Review by Publisher's Weekly Review

This wide-ranging discussion aims to absolve narcissism of its negative reputation. Psychologist Malkin makes no attempt to rigidly define narcissism, instead expanding the term into one that encompasses many different meanings. Readers are presented with a range of features broad enough to include almost anyone. Malkin delves into the Greek myth of Narcissus, which inspires him to propose a new category of "subtle narcissists" he calls echoists. Supplementing fable with modern anecdote, he also addresses the more familiar subject of modern technology's influence on personality traits. Even if narcissism has come to be known as an affliction, it proves here to offer a range of adaptive benefits, collectively described as "healthy narcissism." An inset quiz allows readers to discover where they fall on narcissism's fluid continuum. Such a spectrum is perhaps too slippery: Malkin's newly liberal definition may make narcissism too flexible a term to be very useful. Yet this is, importantly, a book that will have readers rethinking themselves and, paradoxically, those around them. Agent: Miriam Altshuler, Miriam Altshuler Literary Agency. (July) © Copyright PWxyz, LLC. All rights reserved.

(c) Copyright PWxyz, LLC. All rights reserved
Review by Library Journal Review

Can narcissism, the love one holds for his or her self-image, really be beneficial and necessary to develop a healthy self? Malkin, a clinical psychologist and regular contributor to publications such as Psychology Today, elegantly untangles the issues for the reader. After a concise introduction to narcissism, he presents the narcissism spectrum: a gradation of narcissism from 0 to 10. At the center lies healthy narcissism: people who safely depend on others and who can develop caring relationships through true intimacy. Both extremities of the spectrum are pathological, 0 being someone who refuses all attention and care, and 10 being a pathological narcissist (for example, psychopaths). Malkin provides dozens of rich examples from his clinic and offers parents, spouses, coworkers, and friends suggestions for how to help the narcissist in their life. The techniques he proposes are very well explained, with many examples of empathy prompts. VERDICT Malkin achieves his goal of helping readers better understand others and themselves, as the reading of his book has immediate positive introspective effects. This is a true gem on the subject of narcissism.-Maryse Breton, Bibliothèque et Archives nationales du Québec © Copyright 2015. Library Journals LLC, a wholly owned subsidiary of Media Source, Inc. No redistribution permitted.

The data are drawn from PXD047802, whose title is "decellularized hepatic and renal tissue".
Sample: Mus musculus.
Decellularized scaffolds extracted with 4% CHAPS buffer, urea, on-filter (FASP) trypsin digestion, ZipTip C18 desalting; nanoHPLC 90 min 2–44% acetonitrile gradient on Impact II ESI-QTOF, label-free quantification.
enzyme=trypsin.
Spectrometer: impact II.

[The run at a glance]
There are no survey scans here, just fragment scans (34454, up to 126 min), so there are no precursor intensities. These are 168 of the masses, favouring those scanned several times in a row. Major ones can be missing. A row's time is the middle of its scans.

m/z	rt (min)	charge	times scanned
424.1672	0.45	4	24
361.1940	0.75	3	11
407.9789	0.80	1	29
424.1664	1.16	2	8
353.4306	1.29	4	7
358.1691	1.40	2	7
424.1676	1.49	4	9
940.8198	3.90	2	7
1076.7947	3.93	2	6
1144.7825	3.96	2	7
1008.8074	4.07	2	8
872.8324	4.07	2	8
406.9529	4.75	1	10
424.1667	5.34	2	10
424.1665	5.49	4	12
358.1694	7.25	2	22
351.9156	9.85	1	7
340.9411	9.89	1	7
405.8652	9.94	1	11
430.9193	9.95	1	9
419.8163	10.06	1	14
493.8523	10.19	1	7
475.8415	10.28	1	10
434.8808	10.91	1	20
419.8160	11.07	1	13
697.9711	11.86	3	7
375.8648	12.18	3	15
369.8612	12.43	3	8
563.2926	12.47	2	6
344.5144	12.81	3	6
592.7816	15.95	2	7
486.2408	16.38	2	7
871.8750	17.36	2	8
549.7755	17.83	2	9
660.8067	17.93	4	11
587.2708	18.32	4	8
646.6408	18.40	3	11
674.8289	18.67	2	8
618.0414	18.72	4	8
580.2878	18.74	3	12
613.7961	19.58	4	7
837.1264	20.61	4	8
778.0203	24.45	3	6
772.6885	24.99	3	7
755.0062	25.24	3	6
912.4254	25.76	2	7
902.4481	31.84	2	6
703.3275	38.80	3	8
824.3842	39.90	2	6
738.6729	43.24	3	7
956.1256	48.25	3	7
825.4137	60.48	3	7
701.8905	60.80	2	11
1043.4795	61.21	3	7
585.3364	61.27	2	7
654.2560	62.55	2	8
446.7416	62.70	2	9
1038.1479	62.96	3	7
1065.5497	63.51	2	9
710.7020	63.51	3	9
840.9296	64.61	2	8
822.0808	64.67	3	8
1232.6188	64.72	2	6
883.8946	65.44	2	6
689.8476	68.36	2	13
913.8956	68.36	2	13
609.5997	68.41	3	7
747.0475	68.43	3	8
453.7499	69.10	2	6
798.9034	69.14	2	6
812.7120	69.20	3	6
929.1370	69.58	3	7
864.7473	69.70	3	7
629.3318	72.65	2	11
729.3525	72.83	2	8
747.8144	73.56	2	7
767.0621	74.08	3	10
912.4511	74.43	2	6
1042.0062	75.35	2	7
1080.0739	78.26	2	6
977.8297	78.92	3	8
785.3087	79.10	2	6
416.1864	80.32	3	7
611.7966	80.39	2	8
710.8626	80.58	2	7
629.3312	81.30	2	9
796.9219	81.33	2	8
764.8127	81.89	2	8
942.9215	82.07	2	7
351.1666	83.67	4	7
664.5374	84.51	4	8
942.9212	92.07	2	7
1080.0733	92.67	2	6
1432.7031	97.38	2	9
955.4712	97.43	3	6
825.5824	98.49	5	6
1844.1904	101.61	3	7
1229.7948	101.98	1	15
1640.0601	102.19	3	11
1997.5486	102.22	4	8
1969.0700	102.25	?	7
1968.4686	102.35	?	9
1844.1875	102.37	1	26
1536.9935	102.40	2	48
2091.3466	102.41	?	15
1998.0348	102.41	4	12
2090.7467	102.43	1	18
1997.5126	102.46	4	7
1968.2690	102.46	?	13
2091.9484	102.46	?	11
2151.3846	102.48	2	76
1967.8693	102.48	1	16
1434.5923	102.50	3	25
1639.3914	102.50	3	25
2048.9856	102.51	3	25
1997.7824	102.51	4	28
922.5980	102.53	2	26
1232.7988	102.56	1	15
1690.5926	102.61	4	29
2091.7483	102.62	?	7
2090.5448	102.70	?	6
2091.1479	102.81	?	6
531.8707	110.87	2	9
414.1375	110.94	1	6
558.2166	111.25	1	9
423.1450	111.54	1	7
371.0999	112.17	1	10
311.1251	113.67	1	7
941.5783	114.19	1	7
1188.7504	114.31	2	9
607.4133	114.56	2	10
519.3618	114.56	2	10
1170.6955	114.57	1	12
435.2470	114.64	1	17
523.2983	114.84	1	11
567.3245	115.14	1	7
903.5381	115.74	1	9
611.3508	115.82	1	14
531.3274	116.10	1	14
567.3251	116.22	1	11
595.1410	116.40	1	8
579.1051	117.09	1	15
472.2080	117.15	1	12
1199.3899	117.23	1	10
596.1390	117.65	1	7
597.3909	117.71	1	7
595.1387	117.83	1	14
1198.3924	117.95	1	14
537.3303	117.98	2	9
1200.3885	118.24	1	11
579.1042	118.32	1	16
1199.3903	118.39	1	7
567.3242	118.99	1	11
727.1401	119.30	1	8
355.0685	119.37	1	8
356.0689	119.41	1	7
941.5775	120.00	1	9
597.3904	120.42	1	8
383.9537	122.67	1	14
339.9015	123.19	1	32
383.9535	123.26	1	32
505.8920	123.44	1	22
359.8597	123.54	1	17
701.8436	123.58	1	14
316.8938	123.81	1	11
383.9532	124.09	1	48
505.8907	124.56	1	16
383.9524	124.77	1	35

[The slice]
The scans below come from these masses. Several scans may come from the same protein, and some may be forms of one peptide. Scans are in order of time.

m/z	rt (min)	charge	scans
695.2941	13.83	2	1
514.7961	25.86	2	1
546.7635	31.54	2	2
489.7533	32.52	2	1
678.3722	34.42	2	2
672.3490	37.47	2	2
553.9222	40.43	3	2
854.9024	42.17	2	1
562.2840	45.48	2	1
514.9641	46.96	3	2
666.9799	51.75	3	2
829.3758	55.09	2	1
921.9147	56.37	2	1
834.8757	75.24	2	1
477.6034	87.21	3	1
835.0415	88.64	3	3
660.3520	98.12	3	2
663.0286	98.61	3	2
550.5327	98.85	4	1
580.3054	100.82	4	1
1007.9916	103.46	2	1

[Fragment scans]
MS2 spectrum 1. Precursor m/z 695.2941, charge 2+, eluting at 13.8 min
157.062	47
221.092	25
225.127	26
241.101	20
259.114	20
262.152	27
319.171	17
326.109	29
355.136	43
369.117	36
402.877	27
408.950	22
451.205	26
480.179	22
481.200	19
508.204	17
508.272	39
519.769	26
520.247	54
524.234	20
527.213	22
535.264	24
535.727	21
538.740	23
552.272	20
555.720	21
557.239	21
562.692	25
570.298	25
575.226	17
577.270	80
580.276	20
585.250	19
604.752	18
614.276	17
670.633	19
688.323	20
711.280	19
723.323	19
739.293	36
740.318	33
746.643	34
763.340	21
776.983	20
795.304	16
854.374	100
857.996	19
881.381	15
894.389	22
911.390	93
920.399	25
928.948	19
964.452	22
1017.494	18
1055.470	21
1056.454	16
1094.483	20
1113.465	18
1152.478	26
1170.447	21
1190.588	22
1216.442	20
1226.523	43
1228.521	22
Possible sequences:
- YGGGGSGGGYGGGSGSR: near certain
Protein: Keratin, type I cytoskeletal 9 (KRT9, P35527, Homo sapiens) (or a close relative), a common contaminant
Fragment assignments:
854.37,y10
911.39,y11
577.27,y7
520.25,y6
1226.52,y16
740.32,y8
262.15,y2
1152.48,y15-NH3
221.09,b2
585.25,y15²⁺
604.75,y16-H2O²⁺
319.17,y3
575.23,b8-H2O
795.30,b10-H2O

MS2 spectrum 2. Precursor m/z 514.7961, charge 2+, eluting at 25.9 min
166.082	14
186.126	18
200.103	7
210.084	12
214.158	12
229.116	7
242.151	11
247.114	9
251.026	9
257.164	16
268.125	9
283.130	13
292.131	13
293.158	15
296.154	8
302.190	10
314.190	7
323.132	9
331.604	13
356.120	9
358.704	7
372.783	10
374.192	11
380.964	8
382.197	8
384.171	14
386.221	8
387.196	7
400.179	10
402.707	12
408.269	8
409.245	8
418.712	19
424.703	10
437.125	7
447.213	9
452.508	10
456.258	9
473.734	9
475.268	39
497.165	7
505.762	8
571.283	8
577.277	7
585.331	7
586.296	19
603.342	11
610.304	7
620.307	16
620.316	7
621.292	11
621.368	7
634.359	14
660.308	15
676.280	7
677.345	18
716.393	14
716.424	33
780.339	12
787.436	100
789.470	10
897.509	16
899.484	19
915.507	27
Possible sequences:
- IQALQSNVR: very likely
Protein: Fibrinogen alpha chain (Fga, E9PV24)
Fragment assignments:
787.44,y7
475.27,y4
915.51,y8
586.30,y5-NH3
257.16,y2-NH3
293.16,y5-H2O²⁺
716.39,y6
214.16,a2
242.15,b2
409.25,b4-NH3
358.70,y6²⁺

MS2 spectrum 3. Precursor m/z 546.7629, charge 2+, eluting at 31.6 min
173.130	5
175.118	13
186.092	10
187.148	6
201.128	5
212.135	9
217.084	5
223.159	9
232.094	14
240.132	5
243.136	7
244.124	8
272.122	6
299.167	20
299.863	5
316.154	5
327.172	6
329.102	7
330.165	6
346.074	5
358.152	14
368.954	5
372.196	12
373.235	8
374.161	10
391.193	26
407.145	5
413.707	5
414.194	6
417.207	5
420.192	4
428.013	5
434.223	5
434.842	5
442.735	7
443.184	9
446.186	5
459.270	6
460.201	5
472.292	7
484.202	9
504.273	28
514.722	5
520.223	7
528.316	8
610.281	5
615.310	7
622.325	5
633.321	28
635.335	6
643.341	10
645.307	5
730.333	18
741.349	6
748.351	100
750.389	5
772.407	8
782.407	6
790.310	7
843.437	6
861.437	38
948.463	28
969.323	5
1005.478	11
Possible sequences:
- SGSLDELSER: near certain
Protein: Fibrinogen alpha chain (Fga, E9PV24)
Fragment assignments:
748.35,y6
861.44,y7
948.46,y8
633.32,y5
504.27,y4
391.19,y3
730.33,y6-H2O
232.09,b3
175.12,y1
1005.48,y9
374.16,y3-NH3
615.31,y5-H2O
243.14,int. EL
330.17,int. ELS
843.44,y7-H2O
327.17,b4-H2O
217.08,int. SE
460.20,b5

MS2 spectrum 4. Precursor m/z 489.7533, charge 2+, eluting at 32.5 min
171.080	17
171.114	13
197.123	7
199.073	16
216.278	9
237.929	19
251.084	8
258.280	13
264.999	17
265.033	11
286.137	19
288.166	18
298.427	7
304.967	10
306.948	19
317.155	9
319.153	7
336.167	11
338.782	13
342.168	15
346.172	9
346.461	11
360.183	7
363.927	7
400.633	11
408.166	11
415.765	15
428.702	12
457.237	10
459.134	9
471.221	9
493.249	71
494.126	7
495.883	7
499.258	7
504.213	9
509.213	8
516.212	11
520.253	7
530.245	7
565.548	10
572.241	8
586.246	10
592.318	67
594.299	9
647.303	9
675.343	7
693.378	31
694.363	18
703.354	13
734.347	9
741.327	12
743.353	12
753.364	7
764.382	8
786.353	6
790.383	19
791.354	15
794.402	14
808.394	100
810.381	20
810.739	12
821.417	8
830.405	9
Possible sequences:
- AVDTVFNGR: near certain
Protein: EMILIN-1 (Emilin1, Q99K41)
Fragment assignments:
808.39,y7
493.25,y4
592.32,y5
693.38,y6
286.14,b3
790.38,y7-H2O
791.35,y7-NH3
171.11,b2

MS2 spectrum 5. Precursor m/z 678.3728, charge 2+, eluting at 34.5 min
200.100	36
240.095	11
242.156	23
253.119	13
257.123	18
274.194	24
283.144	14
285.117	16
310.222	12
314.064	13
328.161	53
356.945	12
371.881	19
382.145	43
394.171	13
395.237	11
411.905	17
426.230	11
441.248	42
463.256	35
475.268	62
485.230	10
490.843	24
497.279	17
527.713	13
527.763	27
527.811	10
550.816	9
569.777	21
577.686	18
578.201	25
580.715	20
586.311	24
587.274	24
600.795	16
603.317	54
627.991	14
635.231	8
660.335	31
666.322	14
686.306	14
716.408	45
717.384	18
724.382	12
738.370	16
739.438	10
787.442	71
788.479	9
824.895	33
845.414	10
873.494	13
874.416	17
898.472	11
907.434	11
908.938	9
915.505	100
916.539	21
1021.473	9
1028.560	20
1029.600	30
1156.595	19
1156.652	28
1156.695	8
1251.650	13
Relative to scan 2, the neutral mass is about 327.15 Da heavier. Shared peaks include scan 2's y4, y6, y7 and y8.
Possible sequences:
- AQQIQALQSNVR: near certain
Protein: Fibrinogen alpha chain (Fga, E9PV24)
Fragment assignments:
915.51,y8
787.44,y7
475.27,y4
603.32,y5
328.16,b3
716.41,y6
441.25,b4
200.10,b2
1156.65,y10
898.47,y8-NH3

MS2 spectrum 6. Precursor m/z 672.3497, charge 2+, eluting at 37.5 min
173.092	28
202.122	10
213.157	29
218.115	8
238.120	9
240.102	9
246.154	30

(c) Copyright Library Journals LLC, a wholly owned subsidiary of Media Source, Inc. No redistribution permitted.
Review by Kirkus Book Review

It's good to feel good about yourself. Clinical psychologist Malkin (Psychology/Harvard Medical School), contributor to popular magazines, the Huffington Post, NPR and Fox News, draws on decades of experience in his debut self-help book, focused on the problem of narcissism. That word, he says, is used so much that its meaning has become "alarmingly vague," synonymous with selfishness and self-aggrandizement. Even among psychologists, the "slippery and amorphous" term can refer to "an obnoxious yet common personality trait or a rare and dangerous mental health disorder." Malkin applies the term to a spectrum of traits, from benign to pathological, arguing that a little narcissisma feeling of being specialis a good thing, leading to confidence, optimism, and sociability. Healthy narcissism, though, "boils down to striking the right balance," and he focuses on how to achieve that balance in ourselves, friends, relatives, and children. As in most self-help books, this one provides an assessment questionnaire so readers can find their places on the Narcissism Spectrum: on the far left, individuals he calls echoists suffer from low self-esteem and tend to subjugate themselves to other people's wishes; on the far right, extreme narcissists "see themselves as better than their partners (and most everyone else)," are often manipulative, insatiably seek approval, and seem "unemotional (apart from anger and thrill seeking)." "Narcissists and echoists are made, not born," writes the author, justifying his advice about parenting: parents of echoists discourage their children's pride and senses of accomplishment; parents of narcissists "often inflate their children's achievements." Parenting for healthy narcissism involves encouraging (but not requiring) dreams of greatness and fostering love and closeness. Lest readers worry that they won't be able to identify a narcissist in their lives, Malkin provides five warning signs. The author believes that anyone willing to change will be able to do so, and his reassuring tone and plethora of case histories offer considered advice and generous encouragement. Copyright Kirkus Reviews, used with permission.

Copyright (c) Kirkus Reviews, used with permission.